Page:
When I first got to the Michigan Reformatory I got into a little trouble at the chow hall. At that time, September of 2010, no food whatsoever could be taken back to our cells. Now we can bring one piece of fruit back, but back then I was caught with a banana in my sock by the eagle-eyed guard standing just outside the doors during every meal.
Up until then I’d had good luck with smuggling food in my sock, but this time he motioned me over and found the banana during his pat-down. I pled guilty to a charge of theft and received ten days L.O.P. (Loss of Privileges, which means you can’t leave your cell except for a shower early in the morning, and to eat). It was a harsh punishment for such a minor crime. The c.o. in charge of our floor at the time took me aside, told me she thought the ticket I got was “bullshit,” and said she wasn’t going to enforce the punishment. Soon after that, the prison changed the rules to allow one piece of fruit to be removed at each meal.
The key to sneaking food from the chow hall is to not look suspicious, and part of not looking suspicious is hiding the food smoothly in the first place. If a guard sees you sticking food in an empty coffee bag (my smuggling container of choice), he will often radio ahead to the eagle-eyed guard, and he’ll be waiting. That sort of open theft is called “fronting off” a c.o. It is an act of disrespect, and they feel as if they simply can’t let that pass.
Just last week someone gave me their Polish sausage, and while I knew concealing it was risky since I was at a front table, I wasn’t going to pass up a free snack for the Tigers’ game later. In its bun, I stuck the sausage in the coffee bag along with some chopped onions, then stuck the whole thing in my right pocket. Evidentially it wasn’t well-hidden because the lieutenant came up behind me as I was preparing to leave and said, “You going to hide that better before you get out the door?”
“Hide what?” I said. Professional criminals—which I am not—never admit to anything.
“Hide what. Come on, it’s sticking four inches out of your pocket.”
“Oh, that. Yeah, I was going to before I got outside. I suppose I’ve got to give it to you now.”
“Yup,” he said, holding out his hand.
“Come on, I was going to eat it during the Tigers’ game.” I appealed to his sense of Americana. Who, I thought, could deny an American’s right to eat a hot dog while watching baseball? I think it’s in the Bill of Rights. He was unmoved. I handed over my ill-gotten bounty with a roll of my eyes.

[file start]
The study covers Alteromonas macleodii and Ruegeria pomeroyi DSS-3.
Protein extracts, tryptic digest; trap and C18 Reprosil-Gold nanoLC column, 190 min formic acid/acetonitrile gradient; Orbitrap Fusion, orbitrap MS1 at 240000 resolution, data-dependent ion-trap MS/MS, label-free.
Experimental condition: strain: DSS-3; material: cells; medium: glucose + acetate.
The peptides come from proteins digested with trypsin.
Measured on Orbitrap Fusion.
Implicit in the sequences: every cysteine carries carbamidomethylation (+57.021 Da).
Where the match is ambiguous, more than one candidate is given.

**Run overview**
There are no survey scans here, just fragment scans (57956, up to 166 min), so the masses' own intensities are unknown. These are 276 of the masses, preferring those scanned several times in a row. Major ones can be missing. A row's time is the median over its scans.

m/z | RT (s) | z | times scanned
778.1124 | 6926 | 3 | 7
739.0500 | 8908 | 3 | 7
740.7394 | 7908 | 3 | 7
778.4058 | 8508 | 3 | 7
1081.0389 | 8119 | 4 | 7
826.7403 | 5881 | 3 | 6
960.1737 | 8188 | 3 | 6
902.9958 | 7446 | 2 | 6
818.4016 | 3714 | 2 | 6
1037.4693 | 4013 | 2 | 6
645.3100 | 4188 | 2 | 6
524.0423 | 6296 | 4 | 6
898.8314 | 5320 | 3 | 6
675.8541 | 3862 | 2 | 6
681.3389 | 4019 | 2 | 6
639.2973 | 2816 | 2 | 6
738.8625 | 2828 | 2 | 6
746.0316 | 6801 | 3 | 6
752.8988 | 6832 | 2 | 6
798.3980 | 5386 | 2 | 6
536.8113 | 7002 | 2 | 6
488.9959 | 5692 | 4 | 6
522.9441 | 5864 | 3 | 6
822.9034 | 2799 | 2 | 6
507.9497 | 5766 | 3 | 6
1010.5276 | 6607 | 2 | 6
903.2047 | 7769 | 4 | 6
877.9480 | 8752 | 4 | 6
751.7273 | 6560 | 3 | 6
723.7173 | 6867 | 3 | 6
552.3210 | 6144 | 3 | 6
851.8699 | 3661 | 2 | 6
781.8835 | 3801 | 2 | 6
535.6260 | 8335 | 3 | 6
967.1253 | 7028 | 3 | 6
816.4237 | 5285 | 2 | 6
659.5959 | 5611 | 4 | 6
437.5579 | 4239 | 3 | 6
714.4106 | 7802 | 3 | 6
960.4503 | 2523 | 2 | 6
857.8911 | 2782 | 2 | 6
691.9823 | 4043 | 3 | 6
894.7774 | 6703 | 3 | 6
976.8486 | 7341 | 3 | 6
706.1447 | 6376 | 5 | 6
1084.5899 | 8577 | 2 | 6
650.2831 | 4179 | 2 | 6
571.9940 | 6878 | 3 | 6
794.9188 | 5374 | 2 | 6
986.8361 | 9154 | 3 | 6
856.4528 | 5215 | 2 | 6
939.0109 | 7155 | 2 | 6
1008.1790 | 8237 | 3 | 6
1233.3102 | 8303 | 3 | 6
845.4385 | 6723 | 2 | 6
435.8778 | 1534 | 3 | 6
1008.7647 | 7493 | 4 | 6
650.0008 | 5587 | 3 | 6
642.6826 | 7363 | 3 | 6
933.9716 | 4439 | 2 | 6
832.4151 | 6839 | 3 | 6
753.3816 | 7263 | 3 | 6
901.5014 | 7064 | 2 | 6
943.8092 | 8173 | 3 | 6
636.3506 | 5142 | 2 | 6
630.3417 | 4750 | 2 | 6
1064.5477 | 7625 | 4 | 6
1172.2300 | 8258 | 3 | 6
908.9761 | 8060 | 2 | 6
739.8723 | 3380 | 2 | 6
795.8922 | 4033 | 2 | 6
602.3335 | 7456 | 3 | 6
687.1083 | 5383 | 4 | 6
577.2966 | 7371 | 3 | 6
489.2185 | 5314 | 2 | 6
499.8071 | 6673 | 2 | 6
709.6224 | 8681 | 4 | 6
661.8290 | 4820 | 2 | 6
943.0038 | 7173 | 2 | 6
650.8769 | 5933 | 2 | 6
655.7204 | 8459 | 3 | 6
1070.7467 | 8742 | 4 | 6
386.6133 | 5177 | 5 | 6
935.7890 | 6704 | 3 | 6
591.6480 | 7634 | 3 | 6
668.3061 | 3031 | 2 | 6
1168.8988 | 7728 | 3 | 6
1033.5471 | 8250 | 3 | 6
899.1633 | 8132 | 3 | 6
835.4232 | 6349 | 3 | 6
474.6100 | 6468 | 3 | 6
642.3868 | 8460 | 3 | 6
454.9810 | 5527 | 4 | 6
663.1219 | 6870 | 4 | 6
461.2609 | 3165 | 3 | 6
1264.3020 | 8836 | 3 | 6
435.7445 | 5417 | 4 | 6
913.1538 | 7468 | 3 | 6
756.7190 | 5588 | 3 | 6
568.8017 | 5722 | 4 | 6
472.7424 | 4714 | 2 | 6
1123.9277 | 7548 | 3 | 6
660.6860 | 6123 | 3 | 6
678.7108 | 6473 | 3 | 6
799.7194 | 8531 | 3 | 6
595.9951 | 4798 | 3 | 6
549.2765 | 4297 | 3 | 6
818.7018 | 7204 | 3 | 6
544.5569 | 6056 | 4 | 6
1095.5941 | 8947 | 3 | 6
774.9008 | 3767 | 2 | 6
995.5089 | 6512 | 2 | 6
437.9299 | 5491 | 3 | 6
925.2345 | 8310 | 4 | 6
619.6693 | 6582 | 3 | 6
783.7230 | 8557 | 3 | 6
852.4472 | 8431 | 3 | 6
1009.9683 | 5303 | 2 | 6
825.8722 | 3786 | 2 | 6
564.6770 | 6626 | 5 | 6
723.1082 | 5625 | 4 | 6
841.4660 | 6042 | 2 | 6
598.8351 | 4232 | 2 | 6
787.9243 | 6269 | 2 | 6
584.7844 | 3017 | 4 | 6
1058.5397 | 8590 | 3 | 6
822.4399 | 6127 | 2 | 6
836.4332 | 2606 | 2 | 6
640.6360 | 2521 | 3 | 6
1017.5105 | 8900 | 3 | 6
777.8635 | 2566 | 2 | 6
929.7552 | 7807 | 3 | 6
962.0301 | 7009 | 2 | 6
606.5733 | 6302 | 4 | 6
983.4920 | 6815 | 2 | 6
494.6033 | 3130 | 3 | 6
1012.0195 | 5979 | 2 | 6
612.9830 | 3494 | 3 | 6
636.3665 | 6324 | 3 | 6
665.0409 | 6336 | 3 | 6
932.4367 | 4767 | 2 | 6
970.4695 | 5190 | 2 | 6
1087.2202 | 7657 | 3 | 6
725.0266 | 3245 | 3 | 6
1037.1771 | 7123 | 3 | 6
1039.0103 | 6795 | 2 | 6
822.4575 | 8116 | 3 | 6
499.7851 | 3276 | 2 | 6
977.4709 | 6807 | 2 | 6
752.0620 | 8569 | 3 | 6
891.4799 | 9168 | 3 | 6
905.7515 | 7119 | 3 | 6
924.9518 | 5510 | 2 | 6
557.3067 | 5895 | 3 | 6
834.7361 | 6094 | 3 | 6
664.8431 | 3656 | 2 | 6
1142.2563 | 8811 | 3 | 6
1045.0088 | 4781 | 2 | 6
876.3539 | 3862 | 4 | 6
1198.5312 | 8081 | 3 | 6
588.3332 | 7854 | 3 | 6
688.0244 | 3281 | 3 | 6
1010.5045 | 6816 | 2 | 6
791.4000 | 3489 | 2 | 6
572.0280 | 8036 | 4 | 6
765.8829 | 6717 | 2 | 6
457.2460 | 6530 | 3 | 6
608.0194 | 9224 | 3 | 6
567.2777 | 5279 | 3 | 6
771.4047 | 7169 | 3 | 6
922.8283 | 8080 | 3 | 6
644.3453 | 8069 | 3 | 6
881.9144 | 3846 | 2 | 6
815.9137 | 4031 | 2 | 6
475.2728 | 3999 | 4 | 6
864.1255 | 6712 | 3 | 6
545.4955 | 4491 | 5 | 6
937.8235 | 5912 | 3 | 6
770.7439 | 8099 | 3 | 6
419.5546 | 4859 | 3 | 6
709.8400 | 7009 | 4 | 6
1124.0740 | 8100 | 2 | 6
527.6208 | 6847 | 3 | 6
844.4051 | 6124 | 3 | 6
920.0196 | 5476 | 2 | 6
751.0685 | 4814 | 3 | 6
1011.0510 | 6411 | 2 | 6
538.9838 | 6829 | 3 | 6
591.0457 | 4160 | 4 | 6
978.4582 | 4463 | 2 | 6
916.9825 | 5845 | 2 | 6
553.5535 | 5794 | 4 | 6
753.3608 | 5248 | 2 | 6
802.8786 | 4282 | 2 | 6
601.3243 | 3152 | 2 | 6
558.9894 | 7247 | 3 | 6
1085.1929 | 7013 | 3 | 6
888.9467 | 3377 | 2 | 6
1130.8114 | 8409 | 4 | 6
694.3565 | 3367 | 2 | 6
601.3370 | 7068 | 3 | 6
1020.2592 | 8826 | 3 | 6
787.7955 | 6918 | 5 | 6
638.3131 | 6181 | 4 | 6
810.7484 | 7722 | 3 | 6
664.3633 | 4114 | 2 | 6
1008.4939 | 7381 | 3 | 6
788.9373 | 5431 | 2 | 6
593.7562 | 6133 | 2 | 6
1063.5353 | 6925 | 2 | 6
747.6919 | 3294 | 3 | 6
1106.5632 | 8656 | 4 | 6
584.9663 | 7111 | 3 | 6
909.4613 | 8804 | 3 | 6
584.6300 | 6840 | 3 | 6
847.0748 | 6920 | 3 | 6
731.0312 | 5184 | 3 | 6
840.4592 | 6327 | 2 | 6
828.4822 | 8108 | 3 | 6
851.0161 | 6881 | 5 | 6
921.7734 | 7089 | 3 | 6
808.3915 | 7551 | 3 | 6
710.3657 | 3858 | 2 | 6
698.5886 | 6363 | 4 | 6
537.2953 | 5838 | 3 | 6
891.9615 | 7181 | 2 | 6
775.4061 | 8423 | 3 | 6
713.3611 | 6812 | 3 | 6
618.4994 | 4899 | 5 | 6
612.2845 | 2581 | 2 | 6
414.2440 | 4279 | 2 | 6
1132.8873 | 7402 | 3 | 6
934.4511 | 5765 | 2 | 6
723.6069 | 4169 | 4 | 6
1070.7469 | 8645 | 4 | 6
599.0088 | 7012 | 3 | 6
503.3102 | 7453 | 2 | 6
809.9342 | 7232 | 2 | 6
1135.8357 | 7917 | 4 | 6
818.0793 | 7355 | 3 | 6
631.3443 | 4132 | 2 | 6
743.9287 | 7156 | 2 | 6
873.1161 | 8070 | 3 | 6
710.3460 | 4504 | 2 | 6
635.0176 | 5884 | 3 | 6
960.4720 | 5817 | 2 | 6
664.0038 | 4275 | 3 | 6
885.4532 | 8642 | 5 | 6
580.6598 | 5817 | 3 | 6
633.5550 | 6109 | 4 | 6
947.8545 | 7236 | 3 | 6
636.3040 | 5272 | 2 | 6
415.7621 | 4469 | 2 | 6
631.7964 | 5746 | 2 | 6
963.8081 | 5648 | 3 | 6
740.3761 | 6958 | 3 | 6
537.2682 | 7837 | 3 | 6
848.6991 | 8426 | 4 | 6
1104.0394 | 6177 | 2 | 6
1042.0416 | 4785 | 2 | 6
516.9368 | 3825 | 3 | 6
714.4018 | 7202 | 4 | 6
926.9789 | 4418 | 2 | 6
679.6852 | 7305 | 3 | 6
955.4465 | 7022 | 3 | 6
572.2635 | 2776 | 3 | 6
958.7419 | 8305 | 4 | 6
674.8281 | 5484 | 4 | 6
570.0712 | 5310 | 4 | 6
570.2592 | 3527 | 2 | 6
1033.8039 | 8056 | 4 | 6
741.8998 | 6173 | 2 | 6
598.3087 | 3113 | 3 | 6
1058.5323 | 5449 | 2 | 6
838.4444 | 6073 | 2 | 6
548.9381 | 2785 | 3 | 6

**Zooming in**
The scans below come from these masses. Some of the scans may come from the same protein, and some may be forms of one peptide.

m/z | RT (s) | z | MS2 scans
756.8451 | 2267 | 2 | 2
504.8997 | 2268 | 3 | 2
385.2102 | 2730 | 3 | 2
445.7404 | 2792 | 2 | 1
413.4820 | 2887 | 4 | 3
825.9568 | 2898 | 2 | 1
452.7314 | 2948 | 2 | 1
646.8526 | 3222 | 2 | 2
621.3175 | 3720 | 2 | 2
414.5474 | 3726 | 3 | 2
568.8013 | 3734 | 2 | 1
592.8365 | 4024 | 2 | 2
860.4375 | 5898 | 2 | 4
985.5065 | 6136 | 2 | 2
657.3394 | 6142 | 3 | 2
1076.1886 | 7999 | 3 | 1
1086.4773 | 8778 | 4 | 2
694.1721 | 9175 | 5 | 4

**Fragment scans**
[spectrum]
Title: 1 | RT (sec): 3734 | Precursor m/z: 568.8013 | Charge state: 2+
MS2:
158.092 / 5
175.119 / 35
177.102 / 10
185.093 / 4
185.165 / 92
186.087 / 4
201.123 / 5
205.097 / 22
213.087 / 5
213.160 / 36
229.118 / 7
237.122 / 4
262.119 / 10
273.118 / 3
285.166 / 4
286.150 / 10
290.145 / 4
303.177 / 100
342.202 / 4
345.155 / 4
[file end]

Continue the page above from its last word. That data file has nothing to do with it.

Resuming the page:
The biggest problem I’ve ever had in a chow hall took place just this past June. It was a Saturday at lunch: pizza, I remember, because I like the pizza, and since I eat slow I always bring half of it back. About ten feet before we pick up our tray there is a computer where a c.o. swipes our ID’s in a swiper to prevent double-dippers. That particular pizza day, the guard was chatting cheerfully with a female sergeant (the conversation was not flirtatious, as the sarge is pretty obviously a lesbian). They were having a good old time, so when I handed him my ID it slipped through his fingers and fell to the floor. He told me to pick it up and hand it to him properly, which pissed me off. “Why don’t you do your fucking job and then nobody would have to pick up ID’s off the floor,” I said. What followed was a brief, heated exchange as to who was in the wrong for the fallen card. The sergeant told me to step out of line and follow her.
After removing the chair for some reason, she placed me in one of the two holding cages in the quartermaster area in the control center. The floor space of these cages are, I guarantee you, smaller than your bed, unless you sleep on a cot. She locked the door and left me alone to ponder how I’d gotten there. After about twenty minutes, a bushy-haired Latino was put in the other cage for, he said, talking too much to men in line while he should have been eating. I was brought lunch in a plastic bag: two peanut butter and jelly sandwiches, an apple, two packets of graham crackers, an orange juice and a milk in plastic bags, which were hard to drink without a cup. I offered the Latino man one of my graham crackers, but he was full, having nearly finished eating before he was put in the cage. I finished eating, gazing intently at the man’s plastic chair. At least he had a seat. “Why’d she take out my chair?” I asked him, but he had no answer.